Trialing analytic metaphors for socio-political economic alterity: Epiphytes and slime molds

Olivia R. Williams, Joseph Pierce

Research output: Contribution to journalArticlepeer-review

2 Citations (Scopus)


Many geographers researching alternative and diverse economies, particularly those following Gibson-Graham, have resisted attempts to systematize emerging non-capitalist orders so as to avoid closing off plural possible futures. We argue that researchers can hold open "spaces of becoming" while still engaging in comparative studies of diverse organizational forms. Yet we also embrace Gibson-Graham's concerns, particularly regarding power inequalities and hegemonic ideologies embedded in scholarly analyses. Found (at-hand) conceptual metaphors from unexpected domains may be useful for analyses of power in socio-political economies. We explore the utility of two possible conceptual metaphors for socio-political economic formations drawn from biology: epiphytes and slime molds. Each candidate metaphor highlights distinctive relational patterns of power and invites further analysis of the desirability of formations that echo their patterns.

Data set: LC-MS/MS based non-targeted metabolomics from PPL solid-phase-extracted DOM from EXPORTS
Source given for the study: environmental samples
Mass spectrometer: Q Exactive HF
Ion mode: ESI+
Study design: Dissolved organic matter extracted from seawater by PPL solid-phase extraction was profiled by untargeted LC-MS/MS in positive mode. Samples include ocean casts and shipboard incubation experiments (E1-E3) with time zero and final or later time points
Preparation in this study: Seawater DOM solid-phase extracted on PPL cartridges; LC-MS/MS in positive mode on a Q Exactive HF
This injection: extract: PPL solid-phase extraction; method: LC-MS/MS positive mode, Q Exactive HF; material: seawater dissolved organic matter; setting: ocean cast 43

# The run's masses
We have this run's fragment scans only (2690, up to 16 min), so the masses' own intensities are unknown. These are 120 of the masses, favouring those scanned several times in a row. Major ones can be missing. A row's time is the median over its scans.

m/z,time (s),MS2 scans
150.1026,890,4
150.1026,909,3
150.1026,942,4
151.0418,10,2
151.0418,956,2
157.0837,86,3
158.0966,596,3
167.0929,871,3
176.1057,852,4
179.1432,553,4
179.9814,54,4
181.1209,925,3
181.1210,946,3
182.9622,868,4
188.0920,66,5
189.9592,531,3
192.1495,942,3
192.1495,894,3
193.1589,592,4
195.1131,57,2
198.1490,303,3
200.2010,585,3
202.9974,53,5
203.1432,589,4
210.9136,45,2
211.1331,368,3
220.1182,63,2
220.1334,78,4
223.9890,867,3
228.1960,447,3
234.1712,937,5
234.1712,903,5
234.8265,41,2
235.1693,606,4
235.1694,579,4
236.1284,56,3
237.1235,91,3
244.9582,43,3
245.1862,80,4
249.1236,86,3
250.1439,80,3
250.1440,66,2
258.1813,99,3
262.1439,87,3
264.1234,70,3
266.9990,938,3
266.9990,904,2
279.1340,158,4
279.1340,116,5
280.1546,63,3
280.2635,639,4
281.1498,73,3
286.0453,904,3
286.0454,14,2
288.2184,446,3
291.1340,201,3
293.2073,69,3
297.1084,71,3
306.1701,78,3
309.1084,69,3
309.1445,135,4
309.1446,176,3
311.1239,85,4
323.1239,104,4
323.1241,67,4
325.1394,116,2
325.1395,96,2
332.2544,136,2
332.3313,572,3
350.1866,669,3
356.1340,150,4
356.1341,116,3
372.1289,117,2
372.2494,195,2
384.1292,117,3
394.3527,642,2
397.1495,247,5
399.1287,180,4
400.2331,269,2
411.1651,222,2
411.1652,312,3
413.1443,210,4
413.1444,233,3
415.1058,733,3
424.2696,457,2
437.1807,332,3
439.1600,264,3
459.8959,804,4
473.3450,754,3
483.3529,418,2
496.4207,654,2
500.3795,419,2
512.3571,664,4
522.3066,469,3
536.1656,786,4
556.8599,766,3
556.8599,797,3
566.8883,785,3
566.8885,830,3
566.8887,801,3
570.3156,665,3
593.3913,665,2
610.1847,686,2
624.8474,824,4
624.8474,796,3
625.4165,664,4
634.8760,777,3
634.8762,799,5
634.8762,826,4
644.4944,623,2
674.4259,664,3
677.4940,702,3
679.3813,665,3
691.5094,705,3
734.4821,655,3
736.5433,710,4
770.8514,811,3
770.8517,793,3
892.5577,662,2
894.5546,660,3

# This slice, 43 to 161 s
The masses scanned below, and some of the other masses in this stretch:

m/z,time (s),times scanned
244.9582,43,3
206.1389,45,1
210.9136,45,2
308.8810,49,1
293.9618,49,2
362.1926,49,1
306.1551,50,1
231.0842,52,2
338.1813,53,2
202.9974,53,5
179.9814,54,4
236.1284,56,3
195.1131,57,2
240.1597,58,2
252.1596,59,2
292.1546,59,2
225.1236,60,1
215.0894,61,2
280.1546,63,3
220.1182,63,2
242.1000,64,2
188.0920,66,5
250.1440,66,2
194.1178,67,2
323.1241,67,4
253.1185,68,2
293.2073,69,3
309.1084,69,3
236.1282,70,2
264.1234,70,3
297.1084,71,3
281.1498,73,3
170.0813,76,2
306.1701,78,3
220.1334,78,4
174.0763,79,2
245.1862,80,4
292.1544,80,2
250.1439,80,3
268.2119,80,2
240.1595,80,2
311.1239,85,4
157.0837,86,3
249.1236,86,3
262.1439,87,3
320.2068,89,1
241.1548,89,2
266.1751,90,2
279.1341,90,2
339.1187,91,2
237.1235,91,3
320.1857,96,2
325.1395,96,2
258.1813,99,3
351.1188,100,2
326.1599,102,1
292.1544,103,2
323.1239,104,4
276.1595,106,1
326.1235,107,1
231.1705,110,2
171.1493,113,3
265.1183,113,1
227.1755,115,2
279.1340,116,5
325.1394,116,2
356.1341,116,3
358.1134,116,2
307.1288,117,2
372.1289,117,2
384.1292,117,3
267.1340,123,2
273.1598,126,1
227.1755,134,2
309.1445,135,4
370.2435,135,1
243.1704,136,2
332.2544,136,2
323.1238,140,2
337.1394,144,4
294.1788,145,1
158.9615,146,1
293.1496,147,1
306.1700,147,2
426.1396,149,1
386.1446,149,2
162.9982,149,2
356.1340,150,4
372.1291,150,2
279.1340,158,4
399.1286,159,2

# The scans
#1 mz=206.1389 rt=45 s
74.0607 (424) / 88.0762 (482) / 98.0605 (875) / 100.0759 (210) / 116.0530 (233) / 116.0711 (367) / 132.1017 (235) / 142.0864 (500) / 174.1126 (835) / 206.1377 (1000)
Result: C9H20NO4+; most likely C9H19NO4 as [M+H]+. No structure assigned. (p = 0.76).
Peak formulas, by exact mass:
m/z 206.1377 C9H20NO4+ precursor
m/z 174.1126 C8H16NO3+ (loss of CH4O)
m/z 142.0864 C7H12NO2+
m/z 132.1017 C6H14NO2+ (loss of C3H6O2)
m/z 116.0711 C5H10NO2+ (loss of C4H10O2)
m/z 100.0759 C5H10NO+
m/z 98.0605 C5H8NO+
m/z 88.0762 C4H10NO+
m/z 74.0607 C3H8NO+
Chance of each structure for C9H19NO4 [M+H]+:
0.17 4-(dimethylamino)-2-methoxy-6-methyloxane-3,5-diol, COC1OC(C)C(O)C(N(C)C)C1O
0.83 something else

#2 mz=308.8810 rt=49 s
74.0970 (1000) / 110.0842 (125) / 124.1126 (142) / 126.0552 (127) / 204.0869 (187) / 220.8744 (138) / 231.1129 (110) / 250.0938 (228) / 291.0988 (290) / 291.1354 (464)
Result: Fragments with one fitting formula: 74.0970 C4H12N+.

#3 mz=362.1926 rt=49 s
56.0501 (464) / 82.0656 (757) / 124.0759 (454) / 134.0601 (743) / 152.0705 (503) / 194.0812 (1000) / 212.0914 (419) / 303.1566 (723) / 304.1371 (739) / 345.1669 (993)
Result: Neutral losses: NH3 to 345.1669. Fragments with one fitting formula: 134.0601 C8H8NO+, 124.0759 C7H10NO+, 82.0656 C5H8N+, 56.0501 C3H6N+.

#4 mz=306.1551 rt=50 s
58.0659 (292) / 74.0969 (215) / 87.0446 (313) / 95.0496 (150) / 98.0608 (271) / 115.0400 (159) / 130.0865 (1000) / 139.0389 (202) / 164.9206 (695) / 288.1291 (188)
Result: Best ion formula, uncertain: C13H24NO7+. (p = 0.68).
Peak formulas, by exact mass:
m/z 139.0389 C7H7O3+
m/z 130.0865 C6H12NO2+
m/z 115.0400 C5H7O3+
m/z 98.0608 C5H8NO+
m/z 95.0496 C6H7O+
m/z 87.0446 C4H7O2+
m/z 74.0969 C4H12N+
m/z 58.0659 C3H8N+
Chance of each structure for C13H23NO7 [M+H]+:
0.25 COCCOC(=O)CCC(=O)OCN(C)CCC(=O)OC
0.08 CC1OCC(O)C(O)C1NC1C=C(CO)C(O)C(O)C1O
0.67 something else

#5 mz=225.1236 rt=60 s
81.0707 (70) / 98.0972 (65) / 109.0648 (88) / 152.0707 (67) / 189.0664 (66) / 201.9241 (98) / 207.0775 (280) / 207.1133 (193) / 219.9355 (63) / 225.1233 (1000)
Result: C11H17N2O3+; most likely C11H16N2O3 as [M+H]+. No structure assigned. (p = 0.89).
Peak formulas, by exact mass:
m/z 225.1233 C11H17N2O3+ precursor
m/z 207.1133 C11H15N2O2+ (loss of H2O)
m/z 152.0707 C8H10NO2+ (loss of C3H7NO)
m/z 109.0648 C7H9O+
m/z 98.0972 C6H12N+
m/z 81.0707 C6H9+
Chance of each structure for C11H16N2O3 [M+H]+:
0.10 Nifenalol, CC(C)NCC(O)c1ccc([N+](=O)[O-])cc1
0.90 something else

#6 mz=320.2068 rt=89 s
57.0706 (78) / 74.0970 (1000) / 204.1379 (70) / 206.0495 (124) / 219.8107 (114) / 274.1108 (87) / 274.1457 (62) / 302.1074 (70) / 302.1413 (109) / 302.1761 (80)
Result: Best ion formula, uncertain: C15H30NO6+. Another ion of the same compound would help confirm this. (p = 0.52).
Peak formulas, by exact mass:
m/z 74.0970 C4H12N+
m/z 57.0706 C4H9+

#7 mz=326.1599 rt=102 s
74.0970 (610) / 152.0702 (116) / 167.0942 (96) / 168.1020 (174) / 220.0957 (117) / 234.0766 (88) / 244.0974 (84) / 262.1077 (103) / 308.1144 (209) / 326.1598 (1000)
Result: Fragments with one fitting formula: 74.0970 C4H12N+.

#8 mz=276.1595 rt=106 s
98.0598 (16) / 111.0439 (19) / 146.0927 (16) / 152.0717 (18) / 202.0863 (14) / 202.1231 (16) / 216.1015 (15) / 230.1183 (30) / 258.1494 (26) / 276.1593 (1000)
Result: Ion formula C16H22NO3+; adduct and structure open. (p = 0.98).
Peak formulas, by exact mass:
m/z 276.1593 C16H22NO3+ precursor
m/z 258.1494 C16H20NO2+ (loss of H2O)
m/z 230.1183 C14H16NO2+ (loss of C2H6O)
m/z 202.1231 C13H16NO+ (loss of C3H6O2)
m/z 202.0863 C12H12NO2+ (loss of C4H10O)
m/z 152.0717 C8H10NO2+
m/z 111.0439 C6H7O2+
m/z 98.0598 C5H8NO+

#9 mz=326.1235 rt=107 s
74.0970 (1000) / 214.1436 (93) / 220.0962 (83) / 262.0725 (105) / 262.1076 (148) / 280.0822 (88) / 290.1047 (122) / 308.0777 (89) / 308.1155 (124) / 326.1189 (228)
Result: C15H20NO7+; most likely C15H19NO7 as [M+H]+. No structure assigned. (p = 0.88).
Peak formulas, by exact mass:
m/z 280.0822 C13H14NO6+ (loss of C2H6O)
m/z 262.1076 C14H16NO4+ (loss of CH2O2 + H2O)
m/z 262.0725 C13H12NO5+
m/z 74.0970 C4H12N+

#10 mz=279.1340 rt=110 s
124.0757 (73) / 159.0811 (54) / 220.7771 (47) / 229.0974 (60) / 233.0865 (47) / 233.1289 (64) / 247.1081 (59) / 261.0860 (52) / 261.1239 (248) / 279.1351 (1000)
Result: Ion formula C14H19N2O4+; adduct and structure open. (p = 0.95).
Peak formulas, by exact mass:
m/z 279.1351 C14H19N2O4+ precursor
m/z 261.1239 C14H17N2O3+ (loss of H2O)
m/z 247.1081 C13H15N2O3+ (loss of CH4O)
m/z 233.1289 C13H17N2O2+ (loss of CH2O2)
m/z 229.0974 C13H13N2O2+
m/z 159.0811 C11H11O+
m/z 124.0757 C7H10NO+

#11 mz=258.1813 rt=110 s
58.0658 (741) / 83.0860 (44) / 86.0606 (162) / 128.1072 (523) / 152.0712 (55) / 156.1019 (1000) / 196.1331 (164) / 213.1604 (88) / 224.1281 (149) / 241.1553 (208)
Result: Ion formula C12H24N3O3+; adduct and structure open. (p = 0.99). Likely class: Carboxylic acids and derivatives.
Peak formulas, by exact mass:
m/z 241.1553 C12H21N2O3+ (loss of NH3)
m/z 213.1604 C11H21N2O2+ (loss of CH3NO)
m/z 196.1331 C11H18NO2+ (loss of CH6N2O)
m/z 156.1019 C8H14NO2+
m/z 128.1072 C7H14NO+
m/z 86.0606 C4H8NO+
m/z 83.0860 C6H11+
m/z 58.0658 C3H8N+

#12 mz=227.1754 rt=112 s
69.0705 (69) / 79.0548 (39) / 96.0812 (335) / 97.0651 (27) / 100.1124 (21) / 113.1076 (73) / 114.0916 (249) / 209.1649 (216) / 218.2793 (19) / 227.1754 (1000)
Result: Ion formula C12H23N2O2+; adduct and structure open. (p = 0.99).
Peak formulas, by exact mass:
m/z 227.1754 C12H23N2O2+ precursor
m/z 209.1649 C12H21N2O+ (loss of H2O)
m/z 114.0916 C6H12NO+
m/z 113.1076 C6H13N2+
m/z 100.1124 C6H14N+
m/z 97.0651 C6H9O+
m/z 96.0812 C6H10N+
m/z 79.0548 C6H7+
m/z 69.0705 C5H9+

Original languageEnglish
Pages (from-to)1283-1299
Number of pages17
Issue number6
Publication statusPublished - 16 Dec 2019


  • Alternative economies
  • Community economies
  • Diverse economies
  • Metaphors
  • Weak theory


Dive into the research topics of 'Trialing analytic metaphors for socio-political economic alterity: Epiphytes and slime molds'. Together they form a unique fingerprint.

Cite this